Article from the USA Today
By Jaclyn O’Malley, Reno (Nev.) Gazette-Journal
TRUCKEE, Calif. — Because this town of 16,000 is a home base for many stand-up paddle boarders who can be found skimming the waters of Donner Lake, police officers here have begun to patrol the lake in the same way.
The Truckee Police Department’s Adventure Recreation Community Team focuses on outreach and positive interactions with residents and tourists, Capt. Robert Leftwich said.
“I want our officers to fully embrace the Truckee lifestyle and embody who we are as a community,” police Chief Adam McGill said. “Policing in Truckee is unique, and it is our responsibility to adjust.”
Officers on the team rotate their daily patrols among paddle boards, mountain bikes and the department’s boat. Truckee police could not find any other law-enforcement agencies that use stand-up paddle boards, which have their roots in surfing, as an enforcement tool.
“It’s a very smart move by the police,” said Jared Power, owner of Movement4life. The Lake Tahoe-based holistic healing practice uses stand-up paddle boards to promote clients’ well-being; the sport uses a board and paddle to scoot along the water, building strength and coordination. “They’re making their authority accessible, and they’re showing they really understand the local community.”
Power said the police paddle board patrol also sends a message to those using motorized watercraft to be aware of paddle boarders because “they’re here to stay.”
Leftwich is a stand-up paddle boarder himself. He said the police patrols are a way for people and police to have conversations not geared around law enforcement.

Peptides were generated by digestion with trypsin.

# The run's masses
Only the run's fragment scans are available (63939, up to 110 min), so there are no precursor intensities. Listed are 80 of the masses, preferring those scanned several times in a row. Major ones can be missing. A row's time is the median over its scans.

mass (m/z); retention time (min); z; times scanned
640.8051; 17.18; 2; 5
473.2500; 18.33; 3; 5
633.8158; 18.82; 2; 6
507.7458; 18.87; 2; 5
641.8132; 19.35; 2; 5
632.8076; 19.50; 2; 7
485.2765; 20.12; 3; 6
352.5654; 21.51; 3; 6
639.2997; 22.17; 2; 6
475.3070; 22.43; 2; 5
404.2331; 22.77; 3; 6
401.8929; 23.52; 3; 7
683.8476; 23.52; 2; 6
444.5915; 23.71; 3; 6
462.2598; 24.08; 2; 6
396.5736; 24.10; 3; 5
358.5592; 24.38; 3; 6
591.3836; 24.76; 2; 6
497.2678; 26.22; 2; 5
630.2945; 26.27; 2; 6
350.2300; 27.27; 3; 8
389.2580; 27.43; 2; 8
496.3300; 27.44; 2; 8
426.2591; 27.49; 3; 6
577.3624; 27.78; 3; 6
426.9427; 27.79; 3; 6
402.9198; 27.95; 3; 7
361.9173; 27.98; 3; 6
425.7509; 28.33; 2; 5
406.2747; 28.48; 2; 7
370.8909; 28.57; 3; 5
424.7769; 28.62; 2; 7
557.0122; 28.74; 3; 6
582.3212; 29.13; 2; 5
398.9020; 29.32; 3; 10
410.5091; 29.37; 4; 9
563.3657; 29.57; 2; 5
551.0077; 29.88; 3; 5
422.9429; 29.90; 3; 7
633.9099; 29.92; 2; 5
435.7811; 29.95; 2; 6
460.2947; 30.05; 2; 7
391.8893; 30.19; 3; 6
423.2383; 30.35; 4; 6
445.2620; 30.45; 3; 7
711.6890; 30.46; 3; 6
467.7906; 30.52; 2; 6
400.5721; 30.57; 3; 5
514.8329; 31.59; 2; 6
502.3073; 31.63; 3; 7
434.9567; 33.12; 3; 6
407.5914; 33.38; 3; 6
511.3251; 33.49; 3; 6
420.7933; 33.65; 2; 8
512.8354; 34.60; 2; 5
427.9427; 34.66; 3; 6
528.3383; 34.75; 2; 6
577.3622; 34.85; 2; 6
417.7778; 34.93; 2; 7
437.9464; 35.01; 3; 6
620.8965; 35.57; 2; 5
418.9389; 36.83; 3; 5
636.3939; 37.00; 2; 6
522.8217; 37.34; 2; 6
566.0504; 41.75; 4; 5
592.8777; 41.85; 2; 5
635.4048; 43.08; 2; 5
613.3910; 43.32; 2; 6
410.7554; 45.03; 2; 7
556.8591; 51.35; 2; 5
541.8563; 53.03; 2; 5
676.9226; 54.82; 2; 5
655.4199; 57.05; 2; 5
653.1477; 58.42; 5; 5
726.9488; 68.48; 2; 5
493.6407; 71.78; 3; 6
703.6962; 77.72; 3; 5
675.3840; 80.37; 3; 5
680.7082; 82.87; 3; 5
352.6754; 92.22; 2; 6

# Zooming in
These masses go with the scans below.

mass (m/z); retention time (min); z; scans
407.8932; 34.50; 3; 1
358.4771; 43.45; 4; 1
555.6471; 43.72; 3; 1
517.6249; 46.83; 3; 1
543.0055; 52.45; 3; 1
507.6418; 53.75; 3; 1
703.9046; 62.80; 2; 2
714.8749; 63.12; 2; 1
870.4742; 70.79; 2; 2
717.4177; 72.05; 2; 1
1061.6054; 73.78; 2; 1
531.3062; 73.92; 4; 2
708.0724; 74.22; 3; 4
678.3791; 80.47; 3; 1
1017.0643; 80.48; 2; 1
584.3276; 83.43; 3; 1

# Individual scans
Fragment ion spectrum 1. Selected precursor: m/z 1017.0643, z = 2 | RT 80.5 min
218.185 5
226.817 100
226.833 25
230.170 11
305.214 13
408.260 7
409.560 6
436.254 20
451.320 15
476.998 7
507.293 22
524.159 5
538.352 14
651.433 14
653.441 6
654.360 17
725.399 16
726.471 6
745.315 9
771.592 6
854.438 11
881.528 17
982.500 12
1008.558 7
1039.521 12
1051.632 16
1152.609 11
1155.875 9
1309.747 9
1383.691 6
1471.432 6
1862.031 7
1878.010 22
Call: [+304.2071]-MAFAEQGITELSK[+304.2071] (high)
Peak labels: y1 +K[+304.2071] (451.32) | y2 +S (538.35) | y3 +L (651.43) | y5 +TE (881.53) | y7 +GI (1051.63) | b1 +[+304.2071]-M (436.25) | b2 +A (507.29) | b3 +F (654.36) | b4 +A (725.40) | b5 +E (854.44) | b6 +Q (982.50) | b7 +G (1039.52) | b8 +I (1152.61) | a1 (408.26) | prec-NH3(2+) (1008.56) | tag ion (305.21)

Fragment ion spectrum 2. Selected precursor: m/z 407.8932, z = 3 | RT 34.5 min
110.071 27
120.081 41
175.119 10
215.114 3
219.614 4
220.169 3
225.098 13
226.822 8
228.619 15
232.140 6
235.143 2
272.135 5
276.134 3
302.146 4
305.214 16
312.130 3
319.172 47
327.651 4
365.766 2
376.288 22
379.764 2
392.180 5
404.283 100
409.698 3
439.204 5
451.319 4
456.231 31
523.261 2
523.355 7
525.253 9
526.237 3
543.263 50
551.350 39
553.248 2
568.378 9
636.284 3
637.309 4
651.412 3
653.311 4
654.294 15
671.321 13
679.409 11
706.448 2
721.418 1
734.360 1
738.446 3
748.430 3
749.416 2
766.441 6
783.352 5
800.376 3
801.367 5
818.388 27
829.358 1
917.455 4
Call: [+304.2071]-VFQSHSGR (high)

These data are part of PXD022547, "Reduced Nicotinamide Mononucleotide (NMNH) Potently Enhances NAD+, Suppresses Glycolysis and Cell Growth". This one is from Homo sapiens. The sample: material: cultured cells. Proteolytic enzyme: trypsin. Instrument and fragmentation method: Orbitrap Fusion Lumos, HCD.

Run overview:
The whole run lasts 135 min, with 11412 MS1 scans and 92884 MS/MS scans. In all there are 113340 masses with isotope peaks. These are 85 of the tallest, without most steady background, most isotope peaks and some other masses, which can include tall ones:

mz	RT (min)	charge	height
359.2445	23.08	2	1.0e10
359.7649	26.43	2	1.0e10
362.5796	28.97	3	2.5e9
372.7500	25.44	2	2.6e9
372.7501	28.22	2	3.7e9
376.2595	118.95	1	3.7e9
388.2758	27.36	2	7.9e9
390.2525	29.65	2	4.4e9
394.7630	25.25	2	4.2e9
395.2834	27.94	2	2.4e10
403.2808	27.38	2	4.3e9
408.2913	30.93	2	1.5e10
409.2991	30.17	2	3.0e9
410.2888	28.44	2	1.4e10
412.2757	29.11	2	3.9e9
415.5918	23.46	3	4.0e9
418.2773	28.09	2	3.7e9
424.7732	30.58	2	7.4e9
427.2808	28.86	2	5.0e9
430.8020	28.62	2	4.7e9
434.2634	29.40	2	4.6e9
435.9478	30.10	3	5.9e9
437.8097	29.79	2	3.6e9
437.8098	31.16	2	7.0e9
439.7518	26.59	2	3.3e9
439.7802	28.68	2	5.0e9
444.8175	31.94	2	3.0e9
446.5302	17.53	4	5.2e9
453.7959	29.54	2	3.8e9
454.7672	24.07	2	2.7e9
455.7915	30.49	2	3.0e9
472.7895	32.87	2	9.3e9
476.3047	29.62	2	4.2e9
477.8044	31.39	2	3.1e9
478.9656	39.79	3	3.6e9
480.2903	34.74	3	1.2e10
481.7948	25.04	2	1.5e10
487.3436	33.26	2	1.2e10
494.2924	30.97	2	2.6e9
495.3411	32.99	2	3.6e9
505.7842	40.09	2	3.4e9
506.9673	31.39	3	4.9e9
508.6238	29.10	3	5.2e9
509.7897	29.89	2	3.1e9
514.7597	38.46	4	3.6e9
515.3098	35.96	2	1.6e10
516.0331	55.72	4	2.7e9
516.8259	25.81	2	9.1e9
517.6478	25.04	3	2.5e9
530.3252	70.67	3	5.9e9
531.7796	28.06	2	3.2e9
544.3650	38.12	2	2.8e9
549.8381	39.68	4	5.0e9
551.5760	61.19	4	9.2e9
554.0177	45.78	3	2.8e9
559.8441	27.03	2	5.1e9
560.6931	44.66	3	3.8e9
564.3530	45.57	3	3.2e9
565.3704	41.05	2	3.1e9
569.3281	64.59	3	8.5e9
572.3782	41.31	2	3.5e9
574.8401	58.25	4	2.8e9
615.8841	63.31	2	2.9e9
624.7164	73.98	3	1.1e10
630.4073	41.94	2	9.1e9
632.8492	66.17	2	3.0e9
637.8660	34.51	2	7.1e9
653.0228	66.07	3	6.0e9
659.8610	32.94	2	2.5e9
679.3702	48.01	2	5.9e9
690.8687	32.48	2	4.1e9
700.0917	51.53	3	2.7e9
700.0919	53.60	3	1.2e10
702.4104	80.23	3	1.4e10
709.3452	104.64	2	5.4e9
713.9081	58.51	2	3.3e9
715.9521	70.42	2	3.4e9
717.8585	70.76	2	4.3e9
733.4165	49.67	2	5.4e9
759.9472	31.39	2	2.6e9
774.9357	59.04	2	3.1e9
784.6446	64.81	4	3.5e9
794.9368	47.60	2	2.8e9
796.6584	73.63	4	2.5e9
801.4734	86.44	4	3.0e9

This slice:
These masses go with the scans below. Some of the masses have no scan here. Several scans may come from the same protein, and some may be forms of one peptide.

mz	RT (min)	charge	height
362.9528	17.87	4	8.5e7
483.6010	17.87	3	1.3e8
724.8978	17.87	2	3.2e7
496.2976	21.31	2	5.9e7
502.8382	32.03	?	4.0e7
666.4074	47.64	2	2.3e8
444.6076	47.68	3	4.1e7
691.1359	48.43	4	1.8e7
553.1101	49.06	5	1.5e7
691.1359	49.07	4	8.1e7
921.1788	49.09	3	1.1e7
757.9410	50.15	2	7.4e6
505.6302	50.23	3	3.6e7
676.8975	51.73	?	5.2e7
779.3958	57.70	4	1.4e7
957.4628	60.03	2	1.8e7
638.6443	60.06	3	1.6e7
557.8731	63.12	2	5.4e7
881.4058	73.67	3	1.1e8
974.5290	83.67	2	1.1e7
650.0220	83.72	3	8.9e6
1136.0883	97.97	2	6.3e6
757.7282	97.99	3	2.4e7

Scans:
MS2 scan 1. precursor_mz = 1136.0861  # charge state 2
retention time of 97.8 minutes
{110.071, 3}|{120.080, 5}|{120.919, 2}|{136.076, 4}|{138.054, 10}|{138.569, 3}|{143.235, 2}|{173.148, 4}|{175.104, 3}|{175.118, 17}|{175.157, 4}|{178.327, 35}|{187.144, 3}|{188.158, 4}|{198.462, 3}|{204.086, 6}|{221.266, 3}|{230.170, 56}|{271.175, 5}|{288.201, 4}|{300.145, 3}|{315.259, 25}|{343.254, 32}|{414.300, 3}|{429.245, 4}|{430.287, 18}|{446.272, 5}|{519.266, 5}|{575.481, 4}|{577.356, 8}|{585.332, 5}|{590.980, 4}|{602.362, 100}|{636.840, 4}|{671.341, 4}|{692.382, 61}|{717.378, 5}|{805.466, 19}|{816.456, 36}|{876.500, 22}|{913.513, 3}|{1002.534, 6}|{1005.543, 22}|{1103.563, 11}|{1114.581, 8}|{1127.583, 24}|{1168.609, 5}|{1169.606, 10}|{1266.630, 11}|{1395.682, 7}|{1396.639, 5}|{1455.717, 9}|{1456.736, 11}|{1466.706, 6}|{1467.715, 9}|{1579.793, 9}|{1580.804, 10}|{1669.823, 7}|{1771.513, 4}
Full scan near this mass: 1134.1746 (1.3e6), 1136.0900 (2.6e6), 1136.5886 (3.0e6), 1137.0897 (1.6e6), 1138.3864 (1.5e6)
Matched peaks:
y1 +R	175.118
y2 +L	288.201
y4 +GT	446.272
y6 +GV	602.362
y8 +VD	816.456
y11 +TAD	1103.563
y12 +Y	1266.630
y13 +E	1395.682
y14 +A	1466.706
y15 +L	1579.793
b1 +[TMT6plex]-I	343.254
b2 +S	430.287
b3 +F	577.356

“It is an activity really well embraced in our community that led us to think that if it was that important to the community, how come we’re not out there patrolling in that fashion?” Leftwich said. “This outreach is how our officers are known in the community as people — and peace officers.”
Simply seeing a paddle board strapped to a police car provides good public relations and an instant connection to the community, officials said.
Four officers are cross-trained in biking and water patrol operations, Leftwich said. The paddle board patrols mostly happen on busy weekends at Donner Lake — an Alpine lake on the eastern slope of the Sierra Nevada about 11 miles northwest of Lake Tahoe — and during special, lake-based events.
During the winter, Leftwich said the officers will abandon the boards and their boat to focus on mountain bike patrols when the weather permits because officers on bicycles are able to investigate trails not accessible by car and can easily interact with the public.
Donner Lake and Lake Tahoe are touted as a paradise for stand-up paddle boarders because they can look beneath their feet through the crystal water and gaze across the horizon surrounded by the wilderness.
Ronnie Ayres, whose background is in surfing and helped train the officers on the paddle board team, said the sport on Sierra Nevada lakes is an offshoot of the surfing craze in Southern California. It first became popular here five years ago.
“Over the last three years, it has grown to a dimension nobody thought it would,” said Ayres, himself a stand-up paddle board racer who owns Waterman’s Landing, a North Tahoe cafe and paddle board shop. “When the flat (lake) water market was seeing its growth, Tahoe was an obvious focal point.
“It’s really part of a fitness movement, and the enjoyment of the recreational, outdoor lifestyle,” Ayres said. “When people get into paddle boarding, they realize the beauty of the water they’re enjoying and, in turn, realize the importance of protecting it as well.”